Including from American Rivers, the proposal generated a wide body of opposition from sources who don’t often speak out against projects like this, such as the Bureau of Reclamation and Department of Interior, multiple Tribal Nations and the two local Navajo Chapters in the area, multiple conservation groups, and even Arizona’s Department of Game and Fish. Basically, nobody outside of the developer feels that these projects are warranted, or even a very good idea, let alone feasible.
Now, Pumped Hydro Storage has applied for a new project with FERC (Permit 15024-000), which would be located not within the Little Colorado River, but in Big Canyon, a tributary to the Little Colorado about 23 miles west of Tuba City, Arizona. Unlike the original proposal, in this new one Pumped Hydro Storage is proposing to extract groundwater, bring it to the surface where it would rest in three different surface reservoirs, and build a fourth, lower reservoir and a variety of pipes and penstocks and other infrastructure to generate electricity. Here is how it is described in the permit application:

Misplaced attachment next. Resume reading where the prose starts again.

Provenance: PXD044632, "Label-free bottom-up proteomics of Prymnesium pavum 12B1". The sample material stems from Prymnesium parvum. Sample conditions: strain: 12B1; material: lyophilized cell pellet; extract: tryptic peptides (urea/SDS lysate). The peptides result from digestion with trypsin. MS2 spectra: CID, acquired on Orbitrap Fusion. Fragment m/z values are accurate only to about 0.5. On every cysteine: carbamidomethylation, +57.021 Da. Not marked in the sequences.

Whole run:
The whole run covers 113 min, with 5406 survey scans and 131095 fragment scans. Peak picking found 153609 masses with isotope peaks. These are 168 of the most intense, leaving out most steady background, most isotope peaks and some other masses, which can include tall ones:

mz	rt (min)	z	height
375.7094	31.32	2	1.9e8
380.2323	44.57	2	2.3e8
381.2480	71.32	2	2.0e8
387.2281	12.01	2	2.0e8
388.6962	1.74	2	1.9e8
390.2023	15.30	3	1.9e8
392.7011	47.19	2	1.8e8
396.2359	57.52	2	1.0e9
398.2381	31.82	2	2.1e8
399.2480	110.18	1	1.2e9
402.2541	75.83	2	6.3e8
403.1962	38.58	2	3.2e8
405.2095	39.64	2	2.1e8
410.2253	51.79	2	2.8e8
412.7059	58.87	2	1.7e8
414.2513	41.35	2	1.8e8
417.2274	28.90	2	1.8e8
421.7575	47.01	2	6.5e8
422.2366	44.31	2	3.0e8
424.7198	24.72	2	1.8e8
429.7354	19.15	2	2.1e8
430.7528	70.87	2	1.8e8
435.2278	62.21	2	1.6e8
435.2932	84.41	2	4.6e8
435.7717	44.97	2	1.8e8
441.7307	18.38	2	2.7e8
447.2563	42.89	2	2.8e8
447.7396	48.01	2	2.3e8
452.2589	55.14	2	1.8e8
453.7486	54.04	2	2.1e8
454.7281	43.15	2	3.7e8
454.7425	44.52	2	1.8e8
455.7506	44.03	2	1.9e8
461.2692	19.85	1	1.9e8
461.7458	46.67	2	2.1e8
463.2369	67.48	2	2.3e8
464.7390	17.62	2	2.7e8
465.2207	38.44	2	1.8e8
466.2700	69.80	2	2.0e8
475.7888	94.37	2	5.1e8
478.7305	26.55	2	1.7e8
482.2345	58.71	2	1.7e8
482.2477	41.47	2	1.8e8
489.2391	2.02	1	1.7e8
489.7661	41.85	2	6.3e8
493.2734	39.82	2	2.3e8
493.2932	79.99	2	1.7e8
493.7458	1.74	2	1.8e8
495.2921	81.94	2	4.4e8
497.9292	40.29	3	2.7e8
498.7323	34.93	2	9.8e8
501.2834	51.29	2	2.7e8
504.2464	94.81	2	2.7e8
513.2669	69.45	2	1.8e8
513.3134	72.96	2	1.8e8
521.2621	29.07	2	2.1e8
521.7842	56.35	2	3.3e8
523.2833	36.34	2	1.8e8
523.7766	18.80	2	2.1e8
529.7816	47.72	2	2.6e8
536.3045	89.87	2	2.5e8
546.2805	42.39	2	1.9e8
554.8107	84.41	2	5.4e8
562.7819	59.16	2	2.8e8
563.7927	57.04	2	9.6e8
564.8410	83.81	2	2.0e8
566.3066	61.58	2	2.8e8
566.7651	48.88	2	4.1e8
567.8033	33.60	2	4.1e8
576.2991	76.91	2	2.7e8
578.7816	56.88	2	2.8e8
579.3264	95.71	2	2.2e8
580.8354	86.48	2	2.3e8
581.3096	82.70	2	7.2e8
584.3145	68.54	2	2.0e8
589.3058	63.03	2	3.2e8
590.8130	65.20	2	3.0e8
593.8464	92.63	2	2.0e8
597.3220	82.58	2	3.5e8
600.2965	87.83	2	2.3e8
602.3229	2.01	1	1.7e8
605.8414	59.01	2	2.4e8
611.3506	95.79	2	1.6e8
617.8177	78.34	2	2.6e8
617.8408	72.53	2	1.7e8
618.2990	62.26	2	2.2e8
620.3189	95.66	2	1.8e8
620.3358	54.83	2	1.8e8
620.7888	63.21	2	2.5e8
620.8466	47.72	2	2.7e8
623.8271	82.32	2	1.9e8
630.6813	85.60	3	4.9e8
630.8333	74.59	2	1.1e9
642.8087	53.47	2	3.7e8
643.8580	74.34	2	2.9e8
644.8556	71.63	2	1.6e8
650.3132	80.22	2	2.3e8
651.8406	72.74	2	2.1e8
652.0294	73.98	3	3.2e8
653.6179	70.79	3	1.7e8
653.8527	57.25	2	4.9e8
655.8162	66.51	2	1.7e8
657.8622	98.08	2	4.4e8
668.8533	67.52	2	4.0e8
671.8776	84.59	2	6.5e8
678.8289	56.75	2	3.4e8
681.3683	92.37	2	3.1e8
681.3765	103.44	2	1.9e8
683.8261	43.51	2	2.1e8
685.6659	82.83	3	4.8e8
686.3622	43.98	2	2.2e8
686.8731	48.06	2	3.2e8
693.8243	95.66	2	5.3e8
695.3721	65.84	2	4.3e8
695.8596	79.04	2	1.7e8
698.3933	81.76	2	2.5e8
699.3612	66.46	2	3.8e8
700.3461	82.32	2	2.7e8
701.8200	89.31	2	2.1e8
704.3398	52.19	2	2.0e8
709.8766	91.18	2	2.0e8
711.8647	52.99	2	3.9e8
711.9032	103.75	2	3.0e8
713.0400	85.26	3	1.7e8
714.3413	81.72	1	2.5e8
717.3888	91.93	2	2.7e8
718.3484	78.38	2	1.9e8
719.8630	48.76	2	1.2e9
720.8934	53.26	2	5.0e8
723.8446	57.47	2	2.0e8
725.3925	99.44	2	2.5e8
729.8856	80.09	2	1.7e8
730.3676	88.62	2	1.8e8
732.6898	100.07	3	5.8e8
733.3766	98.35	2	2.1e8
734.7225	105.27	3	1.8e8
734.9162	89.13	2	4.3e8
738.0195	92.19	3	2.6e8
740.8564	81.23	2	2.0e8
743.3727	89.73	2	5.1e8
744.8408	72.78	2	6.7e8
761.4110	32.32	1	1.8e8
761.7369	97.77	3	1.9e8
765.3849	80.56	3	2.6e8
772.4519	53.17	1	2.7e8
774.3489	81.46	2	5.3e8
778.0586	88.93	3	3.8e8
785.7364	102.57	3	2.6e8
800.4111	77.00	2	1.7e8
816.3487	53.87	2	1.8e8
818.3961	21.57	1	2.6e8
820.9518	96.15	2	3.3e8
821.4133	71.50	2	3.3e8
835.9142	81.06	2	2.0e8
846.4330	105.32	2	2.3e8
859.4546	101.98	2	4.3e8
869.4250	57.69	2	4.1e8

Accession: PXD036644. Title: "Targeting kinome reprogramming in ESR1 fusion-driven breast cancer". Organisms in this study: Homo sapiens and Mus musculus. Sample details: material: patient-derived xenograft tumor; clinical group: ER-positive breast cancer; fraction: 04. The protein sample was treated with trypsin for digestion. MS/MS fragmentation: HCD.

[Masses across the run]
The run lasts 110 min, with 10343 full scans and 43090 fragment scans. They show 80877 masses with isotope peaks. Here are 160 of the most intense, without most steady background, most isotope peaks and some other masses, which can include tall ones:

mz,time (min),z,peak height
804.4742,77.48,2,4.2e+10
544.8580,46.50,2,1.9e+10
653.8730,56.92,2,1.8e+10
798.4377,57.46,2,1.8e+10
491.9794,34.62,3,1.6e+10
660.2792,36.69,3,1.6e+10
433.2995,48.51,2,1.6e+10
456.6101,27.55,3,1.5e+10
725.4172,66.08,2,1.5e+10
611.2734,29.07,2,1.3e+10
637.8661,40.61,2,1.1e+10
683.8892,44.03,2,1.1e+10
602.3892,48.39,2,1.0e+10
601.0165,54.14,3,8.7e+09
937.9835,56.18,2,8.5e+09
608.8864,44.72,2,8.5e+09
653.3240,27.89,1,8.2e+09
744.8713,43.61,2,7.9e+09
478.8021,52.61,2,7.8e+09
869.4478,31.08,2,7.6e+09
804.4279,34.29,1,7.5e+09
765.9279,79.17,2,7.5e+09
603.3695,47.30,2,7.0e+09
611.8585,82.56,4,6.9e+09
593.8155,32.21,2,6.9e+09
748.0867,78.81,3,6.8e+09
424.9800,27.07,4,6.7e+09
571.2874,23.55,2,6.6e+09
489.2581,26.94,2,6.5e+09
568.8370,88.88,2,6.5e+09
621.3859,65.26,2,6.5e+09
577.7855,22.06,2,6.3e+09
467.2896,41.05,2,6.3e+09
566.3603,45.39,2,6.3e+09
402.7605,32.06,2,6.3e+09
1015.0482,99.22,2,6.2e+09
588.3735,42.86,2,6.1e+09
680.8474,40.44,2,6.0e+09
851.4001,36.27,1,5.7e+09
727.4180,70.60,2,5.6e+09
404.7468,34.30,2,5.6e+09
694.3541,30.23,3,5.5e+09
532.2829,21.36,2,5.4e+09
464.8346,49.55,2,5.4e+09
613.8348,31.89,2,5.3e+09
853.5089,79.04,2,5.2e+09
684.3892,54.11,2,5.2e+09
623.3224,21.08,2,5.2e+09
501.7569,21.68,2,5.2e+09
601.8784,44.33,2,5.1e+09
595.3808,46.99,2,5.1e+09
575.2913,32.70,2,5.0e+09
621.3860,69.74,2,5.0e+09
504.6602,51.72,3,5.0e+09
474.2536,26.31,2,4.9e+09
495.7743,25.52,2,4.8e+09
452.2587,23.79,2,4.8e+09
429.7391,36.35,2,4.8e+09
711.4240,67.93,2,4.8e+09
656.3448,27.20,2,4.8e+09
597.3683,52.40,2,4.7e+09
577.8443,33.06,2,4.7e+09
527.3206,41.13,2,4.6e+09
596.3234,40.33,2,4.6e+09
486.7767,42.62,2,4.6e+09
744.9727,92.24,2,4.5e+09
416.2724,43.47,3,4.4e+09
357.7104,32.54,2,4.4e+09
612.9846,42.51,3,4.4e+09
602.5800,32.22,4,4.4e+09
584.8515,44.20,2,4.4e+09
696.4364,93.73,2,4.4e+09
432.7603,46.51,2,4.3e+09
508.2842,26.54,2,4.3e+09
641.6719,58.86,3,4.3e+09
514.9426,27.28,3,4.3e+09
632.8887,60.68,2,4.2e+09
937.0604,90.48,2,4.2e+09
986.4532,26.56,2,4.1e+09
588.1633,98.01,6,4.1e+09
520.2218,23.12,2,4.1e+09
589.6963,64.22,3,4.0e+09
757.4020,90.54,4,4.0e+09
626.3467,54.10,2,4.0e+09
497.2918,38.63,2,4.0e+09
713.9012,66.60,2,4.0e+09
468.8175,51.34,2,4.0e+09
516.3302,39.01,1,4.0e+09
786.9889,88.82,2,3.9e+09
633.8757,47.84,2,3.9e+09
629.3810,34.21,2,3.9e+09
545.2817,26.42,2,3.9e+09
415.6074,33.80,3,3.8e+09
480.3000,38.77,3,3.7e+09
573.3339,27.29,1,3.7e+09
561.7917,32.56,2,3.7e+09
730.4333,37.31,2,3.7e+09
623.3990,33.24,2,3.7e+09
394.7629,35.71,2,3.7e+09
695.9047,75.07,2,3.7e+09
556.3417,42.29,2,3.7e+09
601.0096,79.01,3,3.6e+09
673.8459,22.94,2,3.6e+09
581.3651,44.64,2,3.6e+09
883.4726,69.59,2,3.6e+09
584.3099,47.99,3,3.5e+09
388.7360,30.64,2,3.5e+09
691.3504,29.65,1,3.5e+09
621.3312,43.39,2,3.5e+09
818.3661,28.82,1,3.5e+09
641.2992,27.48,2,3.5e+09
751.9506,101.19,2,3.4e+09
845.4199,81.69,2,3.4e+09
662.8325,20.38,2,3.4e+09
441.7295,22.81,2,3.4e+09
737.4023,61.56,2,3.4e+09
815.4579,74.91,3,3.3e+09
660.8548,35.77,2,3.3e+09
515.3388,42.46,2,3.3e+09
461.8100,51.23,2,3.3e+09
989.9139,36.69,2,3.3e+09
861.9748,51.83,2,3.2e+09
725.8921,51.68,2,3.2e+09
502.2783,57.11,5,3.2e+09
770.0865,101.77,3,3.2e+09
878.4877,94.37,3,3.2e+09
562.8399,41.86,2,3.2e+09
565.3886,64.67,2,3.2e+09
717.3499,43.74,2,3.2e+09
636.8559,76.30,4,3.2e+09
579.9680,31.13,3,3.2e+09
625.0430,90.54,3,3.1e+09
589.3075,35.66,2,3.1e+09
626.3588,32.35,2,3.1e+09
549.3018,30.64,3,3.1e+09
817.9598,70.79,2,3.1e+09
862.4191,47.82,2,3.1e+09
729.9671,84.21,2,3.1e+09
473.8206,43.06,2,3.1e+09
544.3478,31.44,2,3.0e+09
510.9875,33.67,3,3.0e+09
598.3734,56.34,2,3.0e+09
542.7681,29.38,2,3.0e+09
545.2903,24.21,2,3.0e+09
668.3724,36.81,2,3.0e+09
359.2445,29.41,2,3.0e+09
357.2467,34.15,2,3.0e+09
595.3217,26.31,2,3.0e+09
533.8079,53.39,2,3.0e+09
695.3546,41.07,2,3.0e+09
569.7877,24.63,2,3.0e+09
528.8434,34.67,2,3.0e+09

The proposed project would be located entirely on Navajo Nation land and consist of the following new facilities:
A 450-foot-long, 200-foot-high concrete arch dam (Upper West Dam)
A 1,000-foot-long, 150-foot-high earth filled dam (Middle Dam)
A 10,000-foot-long, 200-foot-high concrete arch dam (Upper East Dam)
each of which would impound three separate upper reservoirs with a combined surface area of 400 acres and a total storage capacity of 29,000 acre-feet of water
A 600-foot-long, 400-foot-high concrete arch dam (Lower Dam) that would impound a lower reservoir with a surface area of 260 acres and a total storage capacity of 44,000 acre-feet of water